Fluctuating resources in plant communities: a general theory of invasibility
Article first published online: 24 DEC 2001
Journal of Ecology
Volume 88, Issue 3, pages 528–534, June 2000
How to Cite
Davis, M. A., Grime, J. P. and Thompson, K. (2000), Fluctuating resources in plant communities: a general theory of invasibility. Journal of Ecology, 88: 528–534. doi: 10.1046/j.1365-2745.2000.00473.x
- Issue published online: 24 DEC 2001
- Article first published online: 24 DEC 2001
- plant invasions;
- resource availability;
- fluctuating resources;
- exotic species
1 The invasion of habitats by non-native plant and animal species is a global phenomenon with potentially grave consequences for ecological, economic, and social systems. Unfortunately, to date, the study of invasions has been primarily anecdotal and resistant to generalization.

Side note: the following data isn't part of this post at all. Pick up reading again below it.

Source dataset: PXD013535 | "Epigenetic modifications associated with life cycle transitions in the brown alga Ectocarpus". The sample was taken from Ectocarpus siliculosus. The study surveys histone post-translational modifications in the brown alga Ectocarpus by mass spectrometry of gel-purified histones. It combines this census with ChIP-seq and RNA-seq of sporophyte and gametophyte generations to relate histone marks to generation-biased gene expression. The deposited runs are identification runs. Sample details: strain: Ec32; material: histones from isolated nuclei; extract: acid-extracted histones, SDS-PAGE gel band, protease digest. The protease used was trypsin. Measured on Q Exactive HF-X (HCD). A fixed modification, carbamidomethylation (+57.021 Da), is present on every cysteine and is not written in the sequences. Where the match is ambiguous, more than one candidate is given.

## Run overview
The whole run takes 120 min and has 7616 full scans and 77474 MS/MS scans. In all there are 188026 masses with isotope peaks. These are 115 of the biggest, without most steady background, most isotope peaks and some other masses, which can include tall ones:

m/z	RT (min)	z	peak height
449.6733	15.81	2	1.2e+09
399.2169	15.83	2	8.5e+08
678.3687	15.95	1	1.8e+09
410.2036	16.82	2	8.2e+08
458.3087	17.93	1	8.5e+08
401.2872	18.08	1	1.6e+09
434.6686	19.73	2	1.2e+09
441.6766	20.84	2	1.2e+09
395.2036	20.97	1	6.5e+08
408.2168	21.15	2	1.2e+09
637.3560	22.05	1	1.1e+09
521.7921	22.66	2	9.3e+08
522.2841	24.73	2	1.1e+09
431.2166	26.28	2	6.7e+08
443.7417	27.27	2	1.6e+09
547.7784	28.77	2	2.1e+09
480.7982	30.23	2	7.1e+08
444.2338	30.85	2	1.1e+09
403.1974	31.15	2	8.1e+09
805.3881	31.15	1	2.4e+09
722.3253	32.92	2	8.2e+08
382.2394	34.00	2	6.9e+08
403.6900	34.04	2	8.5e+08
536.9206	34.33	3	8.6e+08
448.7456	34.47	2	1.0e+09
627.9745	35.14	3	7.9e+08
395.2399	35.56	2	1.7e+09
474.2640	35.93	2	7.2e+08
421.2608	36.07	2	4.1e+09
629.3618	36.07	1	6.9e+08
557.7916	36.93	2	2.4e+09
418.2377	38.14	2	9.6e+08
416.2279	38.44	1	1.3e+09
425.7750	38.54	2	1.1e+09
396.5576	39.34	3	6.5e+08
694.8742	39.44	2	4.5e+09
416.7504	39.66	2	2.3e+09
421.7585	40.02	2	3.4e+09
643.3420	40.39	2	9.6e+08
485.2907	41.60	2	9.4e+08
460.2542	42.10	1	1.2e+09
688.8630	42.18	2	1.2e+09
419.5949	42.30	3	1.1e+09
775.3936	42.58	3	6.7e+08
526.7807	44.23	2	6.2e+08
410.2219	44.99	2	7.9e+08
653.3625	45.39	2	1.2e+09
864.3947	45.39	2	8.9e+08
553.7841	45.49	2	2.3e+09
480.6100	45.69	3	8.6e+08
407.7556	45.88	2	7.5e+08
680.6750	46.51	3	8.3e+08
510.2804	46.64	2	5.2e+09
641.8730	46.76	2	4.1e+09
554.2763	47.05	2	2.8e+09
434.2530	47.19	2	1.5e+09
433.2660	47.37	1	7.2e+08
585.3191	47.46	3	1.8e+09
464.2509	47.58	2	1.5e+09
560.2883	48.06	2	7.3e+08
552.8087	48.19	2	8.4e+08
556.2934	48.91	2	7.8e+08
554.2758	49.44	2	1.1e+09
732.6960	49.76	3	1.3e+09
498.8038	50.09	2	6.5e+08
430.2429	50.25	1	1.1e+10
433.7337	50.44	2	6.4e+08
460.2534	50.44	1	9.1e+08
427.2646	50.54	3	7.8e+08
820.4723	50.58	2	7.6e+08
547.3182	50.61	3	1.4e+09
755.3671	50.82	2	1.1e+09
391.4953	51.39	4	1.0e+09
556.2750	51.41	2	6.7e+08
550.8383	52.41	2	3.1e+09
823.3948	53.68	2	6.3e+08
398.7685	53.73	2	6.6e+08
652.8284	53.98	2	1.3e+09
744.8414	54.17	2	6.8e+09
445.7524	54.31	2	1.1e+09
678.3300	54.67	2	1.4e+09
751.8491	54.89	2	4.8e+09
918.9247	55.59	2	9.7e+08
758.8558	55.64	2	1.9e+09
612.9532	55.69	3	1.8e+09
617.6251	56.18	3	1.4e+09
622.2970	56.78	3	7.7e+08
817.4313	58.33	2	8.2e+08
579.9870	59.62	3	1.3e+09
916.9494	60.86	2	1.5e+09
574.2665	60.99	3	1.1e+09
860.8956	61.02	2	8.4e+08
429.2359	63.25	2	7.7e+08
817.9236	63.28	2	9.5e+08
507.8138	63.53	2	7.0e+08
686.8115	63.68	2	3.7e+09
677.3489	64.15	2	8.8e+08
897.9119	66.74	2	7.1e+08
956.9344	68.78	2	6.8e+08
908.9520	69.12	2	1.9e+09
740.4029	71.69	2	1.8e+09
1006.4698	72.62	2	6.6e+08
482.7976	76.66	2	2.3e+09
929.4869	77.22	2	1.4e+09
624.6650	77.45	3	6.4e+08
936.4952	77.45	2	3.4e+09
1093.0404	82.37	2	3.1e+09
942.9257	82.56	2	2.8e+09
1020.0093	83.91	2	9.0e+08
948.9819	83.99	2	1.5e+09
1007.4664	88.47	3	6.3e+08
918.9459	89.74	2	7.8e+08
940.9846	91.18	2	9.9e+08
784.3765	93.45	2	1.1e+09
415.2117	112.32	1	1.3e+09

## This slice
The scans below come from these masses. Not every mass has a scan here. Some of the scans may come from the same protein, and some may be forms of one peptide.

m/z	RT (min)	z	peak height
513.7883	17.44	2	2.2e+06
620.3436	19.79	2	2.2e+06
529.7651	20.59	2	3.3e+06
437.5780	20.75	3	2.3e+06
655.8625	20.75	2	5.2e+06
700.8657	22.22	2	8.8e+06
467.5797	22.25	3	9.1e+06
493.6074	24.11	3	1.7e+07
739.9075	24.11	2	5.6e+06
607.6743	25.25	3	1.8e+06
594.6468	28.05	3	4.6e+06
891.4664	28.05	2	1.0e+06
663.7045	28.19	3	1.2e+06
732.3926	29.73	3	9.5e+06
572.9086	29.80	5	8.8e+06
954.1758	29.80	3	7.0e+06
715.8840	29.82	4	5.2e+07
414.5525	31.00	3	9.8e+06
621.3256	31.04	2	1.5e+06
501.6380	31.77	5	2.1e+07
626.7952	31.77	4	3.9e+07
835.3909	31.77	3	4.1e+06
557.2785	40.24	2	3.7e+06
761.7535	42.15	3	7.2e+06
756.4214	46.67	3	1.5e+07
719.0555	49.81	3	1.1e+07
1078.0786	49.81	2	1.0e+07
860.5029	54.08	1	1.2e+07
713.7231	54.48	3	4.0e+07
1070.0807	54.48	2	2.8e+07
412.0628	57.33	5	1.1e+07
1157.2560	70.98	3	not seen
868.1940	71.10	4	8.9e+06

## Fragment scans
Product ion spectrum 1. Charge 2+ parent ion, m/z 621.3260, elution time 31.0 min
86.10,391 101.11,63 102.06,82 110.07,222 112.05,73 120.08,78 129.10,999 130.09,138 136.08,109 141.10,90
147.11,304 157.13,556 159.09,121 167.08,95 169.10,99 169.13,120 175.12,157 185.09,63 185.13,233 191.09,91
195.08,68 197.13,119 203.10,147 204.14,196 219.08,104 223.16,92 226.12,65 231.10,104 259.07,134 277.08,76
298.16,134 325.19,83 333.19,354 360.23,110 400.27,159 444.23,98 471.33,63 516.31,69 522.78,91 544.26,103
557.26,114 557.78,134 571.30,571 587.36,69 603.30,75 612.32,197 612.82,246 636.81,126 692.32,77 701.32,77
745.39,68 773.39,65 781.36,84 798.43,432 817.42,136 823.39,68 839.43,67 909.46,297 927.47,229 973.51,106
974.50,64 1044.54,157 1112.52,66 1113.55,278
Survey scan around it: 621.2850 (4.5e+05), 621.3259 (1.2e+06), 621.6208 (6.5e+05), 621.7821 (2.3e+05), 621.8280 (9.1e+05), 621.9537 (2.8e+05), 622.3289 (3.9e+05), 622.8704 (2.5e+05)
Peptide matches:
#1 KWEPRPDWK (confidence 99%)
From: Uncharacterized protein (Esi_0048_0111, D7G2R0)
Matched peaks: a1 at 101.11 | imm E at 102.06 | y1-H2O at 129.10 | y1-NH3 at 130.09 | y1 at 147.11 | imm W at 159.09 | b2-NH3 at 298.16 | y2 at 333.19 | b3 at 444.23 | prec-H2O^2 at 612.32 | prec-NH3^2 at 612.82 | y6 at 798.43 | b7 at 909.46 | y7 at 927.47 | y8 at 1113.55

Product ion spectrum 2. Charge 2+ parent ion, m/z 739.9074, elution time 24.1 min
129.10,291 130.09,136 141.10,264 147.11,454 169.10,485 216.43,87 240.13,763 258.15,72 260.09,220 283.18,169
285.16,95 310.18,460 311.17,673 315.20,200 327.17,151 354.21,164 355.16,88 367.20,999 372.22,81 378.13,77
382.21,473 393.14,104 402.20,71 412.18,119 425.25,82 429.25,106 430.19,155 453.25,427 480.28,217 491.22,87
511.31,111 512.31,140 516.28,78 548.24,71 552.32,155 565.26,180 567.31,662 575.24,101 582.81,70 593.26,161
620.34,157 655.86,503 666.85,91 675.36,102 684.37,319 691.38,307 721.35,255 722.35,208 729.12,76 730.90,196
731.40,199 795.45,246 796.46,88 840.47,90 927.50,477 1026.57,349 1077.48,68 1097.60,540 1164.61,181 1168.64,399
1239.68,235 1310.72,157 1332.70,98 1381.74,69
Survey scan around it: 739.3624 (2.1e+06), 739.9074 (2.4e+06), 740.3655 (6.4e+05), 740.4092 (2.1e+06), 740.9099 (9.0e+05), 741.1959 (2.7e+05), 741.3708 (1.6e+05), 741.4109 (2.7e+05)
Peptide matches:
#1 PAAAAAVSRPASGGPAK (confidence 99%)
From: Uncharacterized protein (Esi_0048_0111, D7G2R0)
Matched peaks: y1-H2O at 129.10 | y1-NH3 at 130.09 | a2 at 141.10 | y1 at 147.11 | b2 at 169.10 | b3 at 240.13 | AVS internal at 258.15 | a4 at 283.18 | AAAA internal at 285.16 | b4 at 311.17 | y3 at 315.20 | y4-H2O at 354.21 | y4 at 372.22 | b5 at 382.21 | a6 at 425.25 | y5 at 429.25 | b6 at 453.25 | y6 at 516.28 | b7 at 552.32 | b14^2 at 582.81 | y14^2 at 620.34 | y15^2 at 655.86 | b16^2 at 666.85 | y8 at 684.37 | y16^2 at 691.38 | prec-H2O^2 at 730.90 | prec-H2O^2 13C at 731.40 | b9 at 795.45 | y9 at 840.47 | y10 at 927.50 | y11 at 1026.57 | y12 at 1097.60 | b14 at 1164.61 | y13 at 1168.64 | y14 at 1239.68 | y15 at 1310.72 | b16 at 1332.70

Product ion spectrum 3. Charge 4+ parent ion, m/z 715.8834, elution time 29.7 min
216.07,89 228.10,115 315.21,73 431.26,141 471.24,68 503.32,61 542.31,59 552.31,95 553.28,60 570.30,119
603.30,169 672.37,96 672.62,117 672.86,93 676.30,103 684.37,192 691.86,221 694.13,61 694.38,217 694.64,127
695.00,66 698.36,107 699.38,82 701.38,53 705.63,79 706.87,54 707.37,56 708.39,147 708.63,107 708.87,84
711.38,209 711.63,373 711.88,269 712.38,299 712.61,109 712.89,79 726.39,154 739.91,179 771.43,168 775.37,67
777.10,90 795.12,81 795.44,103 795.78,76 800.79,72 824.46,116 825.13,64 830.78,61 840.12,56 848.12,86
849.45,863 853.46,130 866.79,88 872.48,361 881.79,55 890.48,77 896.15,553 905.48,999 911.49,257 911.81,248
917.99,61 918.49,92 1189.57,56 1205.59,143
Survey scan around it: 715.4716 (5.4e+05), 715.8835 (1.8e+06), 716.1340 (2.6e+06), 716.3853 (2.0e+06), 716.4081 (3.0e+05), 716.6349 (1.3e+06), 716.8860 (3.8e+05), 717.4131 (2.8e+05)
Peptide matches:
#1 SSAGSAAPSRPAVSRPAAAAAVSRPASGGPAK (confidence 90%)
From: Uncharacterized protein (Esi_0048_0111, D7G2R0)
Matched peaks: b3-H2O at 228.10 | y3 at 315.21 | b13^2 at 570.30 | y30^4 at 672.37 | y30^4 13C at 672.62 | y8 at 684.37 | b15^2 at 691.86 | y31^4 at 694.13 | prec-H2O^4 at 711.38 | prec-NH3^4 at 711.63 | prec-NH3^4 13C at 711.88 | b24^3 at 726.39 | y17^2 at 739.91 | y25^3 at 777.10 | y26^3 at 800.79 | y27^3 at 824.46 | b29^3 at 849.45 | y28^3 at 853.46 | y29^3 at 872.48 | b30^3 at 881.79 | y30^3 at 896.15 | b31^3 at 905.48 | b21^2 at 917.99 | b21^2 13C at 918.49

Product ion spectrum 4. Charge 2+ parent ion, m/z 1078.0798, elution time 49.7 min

2 Here, we use insights from experiments and from long-term monitoring studies of vegetation to propose a new theory in which fluctuation in resource availability is identified as the key factor controlling invasibility, the susceptibility of an environment to invasion by non-resident species. The theory is mechanistic and quantitative in nature leading to a variety of testable predictions.
3 We conclude that the elusive nature of the invasion process arises from the fact that it depends upon conditions of resource enrichment or release that have a variety of causes but which occur only intermittently and, to result in invasion, must coincide with availability of invading propagules.